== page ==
It is clear that varies strongly with the merger parameters; moreover, some systematic trends can be identified. As discussed in § 3.1 & § 3.2.2, and typically peak during Phase I (after the first pericentric passage of the galaxies) and again during Phases II & III (during final coalescence). § 3.2.2 describs how the relative strength of these peaks depends on galaxy mass ratio, gas content, bulge-to-total mass ratio, and initial SMBH mass. In essence, most of the fiducial (bulgeless) simulations with initially small SMBHs have more dNL AGN activity during Phases II and III than during Phase I, despite the fact that the total duration of Phase I is much greater than the combined duration of Phase II and Phase III. Mergers with relatively large bulges (B/T = 0.3) tend to exhibit the same behavior, as the bulge stabilizes the stellar and gas disk to perturbations until final coalescence (see Fig. 9, bottom left).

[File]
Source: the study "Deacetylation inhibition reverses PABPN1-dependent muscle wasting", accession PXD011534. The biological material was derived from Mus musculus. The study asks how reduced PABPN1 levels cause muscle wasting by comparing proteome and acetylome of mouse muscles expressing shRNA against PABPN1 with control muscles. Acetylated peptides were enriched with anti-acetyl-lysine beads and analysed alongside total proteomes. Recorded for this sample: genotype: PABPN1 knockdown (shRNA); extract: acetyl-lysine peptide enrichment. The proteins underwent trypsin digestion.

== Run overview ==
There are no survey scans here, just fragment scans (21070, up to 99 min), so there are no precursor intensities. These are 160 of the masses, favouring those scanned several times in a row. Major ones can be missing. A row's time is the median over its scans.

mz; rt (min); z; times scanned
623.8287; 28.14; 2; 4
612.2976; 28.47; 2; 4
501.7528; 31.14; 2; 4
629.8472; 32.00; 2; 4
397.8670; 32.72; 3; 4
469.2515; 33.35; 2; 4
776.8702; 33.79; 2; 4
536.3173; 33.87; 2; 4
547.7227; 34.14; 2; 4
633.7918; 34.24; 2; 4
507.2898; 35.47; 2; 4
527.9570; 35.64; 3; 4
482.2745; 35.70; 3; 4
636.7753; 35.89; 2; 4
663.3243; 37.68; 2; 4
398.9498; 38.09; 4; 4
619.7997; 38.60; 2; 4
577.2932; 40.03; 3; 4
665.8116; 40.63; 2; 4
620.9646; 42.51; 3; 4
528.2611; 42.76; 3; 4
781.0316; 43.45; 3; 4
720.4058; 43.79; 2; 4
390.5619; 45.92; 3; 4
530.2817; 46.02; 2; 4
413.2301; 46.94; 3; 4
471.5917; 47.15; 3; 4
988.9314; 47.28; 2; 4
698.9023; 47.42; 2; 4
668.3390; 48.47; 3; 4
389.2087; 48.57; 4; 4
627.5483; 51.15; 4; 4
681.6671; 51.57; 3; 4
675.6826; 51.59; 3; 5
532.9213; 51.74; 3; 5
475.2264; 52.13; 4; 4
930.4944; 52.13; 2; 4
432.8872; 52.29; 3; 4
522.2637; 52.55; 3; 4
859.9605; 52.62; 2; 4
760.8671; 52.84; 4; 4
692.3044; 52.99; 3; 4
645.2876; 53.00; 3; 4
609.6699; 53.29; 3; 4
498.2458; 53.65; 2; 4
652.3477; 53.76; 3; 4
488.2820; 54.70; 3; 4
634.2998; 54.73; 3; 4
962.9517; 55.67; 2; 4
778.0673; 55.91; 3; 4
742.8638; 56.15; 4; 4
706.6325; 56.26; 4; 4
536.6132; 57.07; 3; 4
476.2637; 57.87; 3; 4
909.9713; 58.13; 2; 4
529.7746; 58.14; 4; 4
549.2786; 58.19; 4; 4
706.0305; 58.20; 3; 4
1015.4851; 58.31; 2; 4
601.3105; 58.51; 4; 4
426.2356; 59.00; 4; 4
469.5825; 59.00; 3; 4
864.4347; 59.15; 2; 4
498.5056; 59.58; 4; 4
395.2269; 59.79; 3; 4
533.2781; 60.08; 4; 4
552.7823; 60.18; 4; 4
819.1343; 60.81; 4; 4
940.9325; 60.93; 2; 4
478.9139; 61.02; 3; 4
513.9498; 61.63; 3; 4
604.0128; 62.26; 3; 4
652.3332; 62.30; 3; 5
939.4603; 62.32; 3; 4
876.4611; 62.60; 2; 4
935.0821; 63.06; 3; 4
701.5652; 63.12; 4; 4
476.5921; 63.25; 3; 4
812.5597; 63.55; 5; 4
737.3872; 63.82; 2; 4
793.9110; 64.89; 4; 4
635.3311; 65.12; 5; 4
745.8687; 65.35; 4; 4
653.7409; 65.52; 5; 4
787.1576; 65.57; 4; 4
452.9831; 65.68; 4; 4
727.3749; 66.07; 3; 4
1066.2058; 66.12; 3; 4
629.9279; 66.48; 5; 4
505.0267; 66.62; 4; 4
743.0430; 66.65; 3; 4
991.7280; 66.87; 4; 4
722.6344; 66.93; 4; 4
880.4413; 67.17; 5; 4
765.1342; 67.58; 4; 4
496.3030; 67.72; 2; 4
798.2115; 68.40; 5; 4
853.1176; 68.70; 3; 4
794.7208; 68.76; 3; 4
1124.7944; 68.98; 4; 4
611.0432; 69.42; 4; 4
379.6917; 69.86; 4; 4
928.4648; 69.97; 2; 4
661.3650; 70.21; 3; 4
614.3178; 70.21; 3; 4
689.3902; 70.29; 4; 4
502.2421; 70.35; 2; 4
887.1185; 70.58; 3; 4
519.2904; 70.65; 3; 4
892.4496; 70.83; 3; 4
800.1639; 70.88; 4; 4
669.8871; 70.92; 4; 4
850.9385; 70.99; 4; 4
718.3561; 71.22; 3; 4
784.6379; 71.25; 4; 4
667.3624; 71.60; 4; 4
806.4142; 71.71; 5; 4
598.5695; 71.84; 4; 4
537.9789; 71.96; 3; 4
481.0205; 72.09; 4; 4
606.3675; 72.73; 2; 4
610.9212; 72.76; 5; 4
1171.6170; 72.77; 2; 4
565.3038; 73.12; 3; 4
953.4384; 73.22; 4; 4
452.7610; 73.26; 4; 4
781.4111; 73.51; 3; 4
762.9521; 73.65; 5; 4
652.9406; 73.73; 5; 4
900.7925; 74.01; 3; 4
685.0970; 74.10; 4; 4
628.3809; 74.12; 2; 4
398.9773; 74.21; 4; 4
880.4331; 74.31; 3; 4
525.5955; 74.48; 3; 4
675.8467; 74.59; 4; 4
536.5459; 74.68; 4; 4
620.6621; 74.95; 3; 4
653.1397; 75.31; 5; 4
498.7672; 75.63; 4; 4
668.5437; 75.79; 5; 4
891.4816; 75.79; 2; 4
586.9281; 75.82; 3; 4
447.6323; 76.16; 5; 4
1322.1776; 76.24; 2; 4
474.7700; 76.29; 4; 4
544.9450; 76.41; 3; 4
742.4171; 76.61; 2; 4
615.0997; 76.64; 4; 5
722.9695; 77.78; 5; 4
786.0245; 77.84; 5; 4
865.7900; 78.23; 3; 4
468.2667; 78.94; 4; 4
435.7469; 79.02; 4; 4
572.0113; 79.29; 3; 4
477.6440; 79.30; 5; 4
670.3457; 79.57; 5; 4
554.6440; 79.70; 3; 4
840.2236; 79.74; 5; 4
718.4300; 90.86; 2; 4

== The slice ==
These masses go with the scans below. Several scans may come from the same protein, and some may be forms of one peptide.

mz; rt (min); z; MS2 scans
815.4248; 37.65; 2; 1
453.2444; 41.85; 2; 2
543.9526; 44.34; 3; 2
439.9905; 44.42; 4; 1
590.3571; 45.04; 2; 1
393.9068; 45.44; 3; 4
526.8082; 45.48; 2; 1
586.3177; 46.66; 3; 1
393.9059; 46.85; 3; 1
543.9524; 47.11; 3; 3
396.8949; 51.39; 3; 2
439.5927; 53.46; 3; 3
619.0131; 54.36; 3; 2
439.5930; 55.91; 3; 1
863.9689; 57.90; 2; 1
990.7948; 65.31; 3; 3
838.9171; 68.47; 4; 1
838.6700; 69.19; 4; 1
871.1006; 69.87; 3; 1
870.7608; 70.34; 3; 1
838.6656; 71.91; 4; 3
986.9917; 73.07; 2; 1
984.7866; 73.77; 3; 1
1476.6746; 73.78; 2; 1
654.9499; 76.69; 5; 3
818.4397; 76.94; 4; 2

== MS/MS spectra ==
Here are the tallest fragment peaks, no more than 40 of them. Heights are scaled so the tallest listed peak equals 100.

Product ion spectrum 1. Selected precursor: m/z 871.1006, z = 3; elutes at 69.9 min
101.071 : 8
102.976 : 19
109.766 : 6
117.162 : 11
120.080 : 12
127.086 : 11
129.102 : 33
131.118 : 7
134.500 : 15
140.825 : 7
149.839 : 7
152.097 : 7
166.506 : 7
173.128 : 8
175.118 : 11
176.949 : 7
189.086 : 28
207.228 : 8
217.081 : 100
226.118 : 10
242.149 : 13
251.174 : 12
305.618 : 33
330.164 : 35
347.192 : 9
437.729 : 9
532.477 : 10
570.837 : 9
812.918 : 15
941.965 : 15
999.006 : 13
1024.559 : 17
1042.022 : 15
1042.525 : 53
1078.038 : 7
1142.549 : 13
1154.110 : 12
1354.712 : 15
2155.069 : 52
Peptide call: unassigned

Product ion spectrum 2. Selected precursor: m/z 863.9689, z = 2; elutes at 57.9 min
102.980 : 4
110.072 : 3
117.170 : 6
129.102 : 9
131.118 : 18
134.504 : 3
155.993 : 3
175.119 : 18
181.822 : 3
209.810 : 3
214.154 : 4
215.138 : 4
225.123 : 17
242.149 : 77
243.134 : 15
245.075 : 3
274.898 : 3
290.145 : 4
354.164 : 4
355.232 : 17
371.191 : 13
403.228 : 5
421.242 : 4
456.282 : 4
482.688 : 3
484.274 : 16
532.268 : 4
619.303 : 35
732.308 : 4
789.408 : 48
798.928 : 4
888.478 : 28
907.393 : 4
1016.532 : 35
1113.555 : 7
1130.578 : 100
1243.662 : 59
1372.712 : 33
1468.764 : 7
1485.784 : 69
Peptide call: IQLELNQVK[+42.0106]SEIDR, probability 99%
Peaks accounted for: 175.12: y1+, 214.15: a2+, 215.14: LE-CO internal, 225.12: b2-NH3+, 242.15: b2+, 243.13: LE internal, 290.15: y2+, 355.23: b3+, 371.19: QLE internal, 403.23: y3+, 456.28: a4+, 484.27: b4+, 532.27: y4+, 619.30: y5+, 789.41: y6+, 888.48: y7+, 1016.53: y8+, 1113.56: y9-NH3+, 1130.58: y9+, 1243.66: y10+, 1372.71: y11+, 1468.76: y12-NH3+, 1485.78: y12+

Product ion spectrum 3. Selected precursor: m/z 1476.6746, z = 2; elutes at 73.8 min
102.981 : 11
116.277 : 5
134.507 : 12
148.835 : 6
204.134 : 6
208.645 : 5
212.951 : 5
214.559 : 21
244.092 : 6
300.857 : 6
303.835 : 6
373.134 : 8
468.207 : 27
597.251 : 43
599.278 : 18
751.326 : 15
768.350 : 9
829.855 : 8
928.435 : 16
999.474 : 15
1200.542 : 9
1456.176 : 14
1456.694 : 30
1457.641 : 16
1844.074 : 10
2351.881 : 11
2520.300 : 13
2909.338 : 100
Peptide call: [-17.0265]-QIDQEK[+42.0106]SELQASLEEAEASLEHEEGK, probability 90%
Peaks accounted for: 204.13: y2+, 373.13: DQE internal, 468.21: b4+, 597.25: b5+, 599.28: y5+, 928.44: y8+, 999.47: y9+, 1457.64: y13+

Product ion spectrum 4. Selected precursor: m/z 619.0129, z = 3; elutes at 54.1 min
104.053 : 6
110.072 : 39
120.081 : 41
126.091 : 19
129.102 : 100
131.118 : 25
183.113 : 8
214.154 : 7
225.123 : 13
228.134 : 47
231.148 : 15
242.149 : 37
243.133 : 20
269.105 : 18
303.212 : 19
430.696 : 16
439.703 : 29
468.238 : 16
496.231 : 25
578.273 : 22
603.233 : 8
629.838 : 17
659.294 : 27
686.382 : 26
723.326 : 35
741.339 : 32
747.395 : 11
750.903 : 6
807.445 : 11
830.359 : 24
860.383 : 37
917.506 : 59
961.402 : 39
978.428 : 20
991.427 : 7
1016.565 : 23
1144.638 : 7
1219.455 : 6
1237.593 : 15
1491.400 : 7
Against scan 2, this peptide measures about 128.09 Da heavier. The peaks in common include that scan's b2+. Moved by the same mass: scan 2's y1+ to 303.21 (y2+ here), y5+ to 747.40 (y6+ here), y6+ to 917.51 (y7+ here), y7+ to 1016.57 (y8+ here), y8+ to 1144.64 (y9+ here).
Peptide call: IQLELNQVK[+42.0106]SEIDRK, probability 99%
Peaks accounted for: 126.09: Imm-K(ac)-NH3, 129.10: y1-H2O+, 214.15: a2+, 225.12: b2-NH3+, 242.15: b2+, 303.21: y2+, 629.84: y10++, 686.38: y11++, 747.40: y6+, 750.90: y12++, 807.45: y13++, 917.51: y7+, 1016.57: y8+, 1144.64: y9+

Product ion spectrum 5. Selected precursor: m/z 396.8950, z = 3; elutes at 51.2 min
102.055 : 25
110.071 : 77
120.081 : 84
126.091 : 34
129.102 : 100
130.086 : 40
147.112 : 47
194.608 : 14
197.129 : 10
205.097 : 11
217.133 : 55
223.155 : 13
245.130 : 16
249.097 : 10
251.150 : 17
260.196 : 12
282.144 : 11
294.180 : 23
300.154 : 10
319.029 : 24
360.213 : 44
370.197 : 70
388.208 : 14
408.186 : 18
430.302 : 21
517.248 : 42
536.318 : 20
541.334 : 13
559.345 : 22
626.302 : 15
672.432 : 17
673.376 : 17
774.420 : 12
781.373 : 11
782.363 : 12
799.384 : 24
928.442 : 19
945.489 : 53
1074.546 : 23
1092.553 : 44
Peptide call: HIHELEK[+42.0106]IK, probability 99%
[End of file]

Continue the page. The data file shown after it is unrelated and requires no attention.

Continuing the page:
In contrast, mergers with unequal mass and low gas fractions have little NL AGN activity overall, and may have less AGN activity at coalescence than in Phase I. The merger with and initial , which is still a major merger, has almost no double NL AGN in any merger phase, and the , simulation has of at most a few Myr. The simulation with , , and B/T similarly has little dNL AGN activity, except in Phase I, where the LOS-averaged is tens of Myr. All of these simulations suffer from the fact that after the initial burst of AGN and SF activity following a close passage, little cold gas remains for the SMBH to accrete at final coalescence. The simulation with a stellar bulge and low additionally has a much larger initial SMBH, so it does have dNL AGN activity in Phase I lasting tens of Myr, with very little activity thereafter. As discussed in § 3.2.2, this particular simulation is the most extreme such example we find, in that most mergers with initial bulges have AGN that peak in Phase II or III.